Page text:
Collaborative Research: The Maud Rise Nonlinear Equation of State Study (MaudNESS)
This project is an investigation into one mechanism by which deep ocean convection can evolve from stable initial conditions, to the extent that it becomes well enough established to bring warm water to the surface and melt an existing ice cover in late, or possibly even mid-winter. The specific study will investigate how the non-linear dependence of seawater density on temperature and salinity (the equation of state) can enhance vertical convection under typical antarctic conditions. When layers of seawater with similar densities but strong contrasts in temperature and salinity interact, there are a number of possible non-linear instabilities that can convert existing potential energy to turbulent energy. In the Weddell Sea, a cold surface mixed layer is often separated from the underlying warm, more saline water by a thin, weak pycnocline, making the water column particularly susceptible to an instability associated with thermobaricity (the pressure dependence of the thermal expansion coefficient). The project is a collaboration between New York University, Earth and Space Research, the University of Washington, the Naval Postgraduate School, and McPhee Research Company.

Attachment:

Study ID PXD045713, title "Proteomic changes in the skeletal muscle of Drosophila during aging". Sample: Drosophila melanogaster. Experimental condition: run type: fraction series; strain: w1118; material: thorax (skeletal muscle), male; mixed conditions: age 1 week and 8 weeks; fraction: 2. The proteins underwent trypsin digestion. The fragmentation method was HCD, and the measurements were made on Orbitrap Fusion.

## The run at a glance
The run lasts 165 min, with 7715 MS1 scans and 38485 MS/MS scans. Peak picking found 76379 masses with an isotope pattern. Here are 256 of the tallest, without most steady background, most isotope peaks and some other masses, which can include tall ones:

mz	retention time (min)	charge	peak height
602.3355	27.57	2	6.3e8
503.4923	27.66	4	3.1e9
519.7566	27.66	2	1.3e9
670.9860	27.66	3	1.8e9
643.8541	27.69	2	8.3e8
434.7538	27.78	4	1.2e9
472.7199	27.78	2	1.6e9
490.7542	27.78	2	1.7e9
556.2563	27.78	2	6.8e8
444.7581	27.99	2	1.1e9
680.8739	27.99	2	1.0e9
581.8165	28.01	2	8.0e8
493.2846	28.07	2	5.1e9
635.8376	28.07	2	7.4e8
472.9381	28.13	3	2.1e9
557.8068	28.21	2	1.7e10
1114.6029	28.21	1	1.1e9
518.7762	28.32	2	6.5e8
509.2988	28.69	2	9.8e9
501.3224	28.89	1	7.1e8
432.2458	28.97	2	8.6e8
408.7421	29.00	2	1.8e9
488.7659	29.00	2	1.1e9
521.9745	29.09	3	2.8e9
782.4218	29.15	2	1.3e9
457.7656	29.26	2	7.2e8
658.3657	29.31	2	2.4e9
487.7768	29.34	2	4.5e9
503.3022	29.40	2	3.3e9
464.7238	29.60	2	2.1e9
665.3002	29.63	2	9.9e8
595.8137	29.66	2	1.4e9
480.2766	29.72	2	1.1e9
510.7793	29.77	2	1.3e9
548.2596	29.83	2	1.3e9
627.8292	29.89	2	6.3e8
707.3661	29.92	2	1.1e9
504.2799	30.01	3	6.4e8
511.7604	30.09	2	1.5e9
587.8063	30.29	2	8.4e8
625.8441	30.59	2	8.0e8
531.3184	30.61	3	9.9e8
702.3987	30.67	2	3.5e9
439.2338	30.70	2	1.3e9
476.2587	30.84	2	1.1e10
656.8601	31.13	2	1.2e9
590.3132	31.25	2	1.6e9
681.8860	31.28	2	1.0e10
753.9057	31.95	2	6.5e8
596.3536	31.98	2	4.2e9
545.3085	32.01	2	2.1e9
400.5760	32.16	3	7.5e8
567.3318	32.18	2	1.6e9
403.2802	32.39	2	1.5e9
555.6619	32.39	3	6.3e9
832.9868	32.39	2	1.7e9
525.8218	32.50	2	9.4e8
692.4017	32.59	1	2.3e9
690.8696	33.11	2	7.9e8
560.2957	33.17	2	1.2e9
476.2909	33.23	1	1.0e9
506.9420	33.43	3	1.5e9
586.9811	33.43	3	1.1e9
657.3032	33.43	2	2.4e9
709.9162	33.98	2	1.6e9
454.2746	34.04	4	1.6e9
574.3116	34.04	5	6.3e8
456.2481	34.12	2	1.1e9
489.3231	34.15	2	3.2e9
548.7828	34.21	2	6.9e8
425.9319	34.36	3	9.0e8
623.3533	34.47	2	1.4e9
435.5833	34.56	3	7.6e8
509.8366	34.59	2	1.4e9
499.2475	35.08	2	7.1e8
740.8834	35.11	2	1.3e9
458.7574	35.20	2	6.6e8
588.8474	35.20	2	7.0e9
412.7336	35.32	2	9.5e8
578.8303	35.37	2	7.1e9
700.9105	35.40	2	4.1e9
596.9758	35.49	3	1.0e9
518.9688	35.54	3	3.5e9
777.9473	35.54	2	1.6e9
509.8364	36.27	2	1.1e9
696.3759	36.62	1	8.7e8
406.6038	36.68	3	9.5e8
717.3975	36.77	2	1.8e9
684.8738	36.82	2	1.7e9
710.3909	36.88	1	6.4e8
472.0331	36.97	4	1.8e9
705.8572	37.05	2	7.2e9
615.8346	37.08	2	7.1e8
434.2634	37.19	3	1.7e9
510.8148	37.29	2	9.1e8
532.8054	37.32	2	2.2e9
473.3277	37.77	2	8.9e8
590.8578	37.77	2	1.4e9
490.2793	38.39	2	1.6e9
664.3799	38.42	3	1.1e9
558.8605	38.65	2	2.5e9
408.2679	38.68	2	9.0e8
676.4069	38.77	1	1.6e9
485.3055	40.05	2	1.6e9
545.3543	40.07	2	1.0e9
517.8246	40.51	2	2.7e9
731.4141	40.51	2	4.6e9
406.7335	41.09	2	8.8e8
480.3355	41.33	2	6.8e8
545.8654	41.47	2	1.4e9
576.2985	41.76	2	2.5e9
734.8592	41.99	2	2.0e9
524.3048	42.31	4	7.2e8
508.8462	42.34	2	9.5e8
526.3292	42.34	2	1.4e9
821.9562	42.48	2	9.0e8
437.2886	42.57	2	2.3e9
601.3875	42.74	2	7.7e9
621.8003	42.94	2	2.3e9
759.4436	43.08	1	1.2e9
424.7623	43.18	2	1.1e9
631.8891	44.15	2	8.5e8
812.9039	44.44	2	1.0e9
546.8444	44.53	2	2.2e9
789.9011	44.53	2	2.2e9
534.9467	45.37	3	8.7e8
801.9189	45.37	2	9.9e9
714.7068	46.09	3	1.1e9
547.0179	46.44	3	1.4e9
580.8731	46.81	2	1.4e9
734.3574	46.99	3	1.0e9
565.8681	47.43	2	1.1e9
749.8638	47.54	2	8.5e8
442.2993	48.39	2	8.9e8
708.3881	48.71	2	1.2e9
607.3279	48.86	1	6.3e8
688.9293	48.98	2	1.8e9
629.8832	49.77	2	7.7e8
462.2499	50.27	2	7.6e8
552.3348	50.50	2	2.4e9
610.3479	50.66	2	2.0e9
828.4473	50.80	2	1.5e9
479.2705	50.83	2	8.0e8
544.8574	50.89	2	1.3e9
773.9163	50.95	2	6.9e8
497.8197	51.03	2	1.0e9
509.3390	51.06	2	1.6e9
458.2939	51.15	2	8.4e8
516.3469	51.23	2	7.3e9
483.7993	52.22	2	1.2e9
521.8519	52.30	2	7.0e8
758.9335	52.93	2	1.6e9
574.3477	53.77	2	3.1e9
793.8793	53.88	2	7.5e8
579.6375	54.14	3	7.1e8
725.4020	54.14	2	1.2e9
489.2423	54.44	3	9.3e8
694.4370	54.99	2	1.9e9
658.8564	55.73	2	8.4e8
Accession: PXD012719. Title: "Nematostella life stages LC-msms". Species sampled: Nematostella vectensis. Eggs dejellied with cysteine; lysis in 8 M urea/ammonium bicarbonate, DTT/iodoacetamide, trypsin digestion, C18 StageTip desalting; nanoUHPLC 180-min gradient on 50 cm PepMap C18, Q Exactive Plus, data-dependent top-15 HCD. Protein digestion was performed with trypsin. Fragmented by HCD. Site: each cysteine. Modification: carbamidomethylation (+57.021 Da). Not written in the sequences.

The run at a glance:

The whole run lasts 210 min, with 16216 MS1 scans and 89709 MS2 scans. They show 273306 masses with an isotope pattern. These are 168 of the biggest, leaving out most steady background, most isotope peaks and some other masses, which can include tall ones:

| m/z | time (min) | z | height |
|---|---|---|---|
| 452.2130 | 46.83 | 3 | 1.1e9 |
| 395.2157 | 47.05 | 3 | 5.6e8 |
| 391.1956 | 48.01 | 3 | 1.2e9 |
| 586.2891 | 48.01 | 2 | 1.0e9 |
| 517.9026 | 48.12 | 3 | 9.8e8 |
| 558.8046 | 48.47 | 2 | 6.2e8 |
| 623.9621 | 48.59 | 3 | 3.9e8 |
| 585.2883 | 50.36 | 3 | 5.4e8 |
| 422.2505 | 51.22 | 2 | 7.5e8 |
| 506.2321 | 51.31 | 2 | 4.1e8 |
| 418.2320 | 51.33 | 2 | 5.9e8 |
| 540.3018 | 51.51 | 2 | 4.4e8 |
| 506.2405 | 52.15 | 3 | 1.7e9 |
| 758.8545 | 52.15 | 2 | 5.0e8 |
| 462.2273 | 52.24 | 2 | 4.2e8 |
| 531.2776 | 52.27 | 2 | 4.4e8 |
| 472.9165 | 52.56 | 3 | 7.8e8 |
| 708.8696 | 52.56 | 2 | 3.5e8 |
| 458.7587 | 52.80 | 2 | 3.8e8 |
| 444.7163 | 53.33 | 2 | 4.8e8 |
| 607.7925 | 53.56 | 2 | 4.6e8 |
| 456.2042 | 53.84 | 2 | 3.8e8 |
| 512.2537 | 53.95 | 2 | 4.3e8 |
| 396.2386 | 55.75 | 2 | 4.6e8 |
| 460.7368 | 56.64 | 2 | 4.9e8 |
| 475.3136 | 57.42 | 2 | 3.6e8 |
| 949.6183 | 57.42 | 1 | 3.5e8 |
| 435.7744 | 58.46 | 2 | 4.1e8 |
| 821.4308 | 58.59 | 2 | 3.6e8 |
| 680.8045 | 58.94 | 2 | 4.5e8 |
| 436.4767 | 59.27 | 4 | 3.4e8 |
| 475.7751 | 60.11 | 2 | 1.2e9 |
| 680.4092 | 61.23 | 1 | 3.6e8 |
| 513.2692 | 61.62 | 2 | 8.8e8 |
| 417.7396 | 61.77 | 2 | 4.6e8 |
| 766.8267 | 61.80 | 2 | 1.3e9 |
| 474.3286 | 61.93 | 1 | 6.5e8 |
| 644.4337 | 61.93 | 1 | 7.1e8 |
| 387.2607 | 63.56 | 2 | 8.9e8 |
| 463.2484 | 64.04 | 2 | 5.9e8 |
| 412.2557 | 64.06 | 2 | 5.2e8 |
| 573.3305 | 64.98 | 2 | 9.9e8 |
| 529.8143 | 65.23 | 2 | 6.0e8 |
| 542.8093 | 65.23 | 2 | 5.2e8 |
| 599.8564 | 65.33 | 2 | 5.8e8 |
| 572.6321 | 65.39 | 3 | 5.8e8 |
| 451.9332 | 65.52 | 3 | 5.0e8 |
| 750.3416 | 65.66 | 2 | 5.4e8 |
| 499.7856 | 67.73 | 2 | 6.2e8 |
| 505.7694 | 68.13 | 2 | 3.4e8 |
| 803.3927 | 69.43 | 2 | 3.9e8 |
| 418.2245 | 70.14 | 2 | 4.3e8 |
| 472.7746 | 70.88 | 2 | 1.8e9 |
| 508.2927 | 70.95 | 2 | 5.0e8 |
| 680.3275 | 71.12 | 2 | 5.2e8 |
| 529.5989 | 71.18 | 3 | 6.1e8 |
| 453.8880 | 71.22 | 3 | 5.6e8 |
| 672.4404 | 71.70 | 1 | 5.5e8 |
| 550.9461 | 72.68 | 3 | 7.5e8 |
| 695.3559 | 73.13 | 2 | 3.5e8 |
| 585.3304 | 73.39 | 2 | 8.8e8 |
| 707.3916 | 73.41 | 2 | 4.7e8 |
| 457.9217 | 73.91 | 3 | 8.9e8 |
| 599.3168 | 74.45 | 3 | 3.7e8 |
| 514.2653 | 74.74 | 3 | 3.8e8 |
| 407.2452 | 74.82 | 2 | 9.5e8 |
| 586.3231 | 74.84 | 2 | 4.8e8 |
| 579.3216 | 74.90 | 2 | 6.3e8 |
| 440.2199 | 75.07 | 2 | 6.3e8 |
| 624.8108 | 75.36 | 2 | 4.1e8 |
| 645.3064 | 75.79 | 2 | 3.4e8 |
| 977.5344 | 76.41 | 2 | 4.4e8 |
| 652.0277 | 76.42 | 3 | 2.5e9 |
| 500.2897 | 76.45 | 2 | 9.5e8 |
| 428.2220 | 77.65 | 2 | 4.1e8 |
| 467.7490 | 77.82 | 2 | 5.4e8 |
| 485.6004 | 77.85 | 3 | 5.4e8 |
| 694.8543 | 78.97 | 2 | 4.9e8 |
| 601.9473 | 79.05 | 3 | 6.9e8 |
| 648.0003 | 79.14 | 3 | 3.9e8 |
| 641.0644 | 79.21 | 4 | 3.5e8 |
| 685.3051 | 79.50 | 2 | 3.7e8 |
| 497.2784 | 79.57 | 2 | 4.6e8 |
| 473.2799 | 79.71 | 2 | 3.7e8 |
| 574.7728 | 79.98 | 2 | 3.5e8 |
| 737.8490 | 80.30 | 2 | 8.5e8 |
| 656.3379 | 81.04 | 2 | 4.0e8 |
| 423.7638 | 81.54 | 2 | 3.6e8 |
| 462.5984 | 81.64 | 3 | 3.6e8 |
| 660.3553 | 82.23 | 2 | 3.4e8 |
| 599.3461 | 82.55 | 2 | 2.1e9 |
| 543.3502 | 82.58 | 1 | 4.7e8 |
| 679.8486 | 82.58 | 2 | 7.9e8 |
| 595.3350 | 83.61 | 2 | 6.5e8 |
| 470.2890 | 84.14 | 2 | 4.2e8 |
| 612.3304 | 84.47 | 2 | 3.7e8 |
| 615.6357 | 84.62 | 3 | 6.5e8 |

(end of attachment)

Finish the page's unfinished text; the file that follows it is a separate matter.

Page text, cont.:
The work has strong practical applications in contributing to the explanation for the existence of the Weddell Polynya, a 300,000 square kilometer area of open water within the seasonal sea ice of the Weddell Sea, from approximately 1975 to 1979. It has not recurred since, although indications of much smaller and less persistent areas of open water do occur in the vicinity of the Maud Rise seamount.
The experimental component will be carried out on board the RVIB Nathaniel B. Palmer between July and September, 2005.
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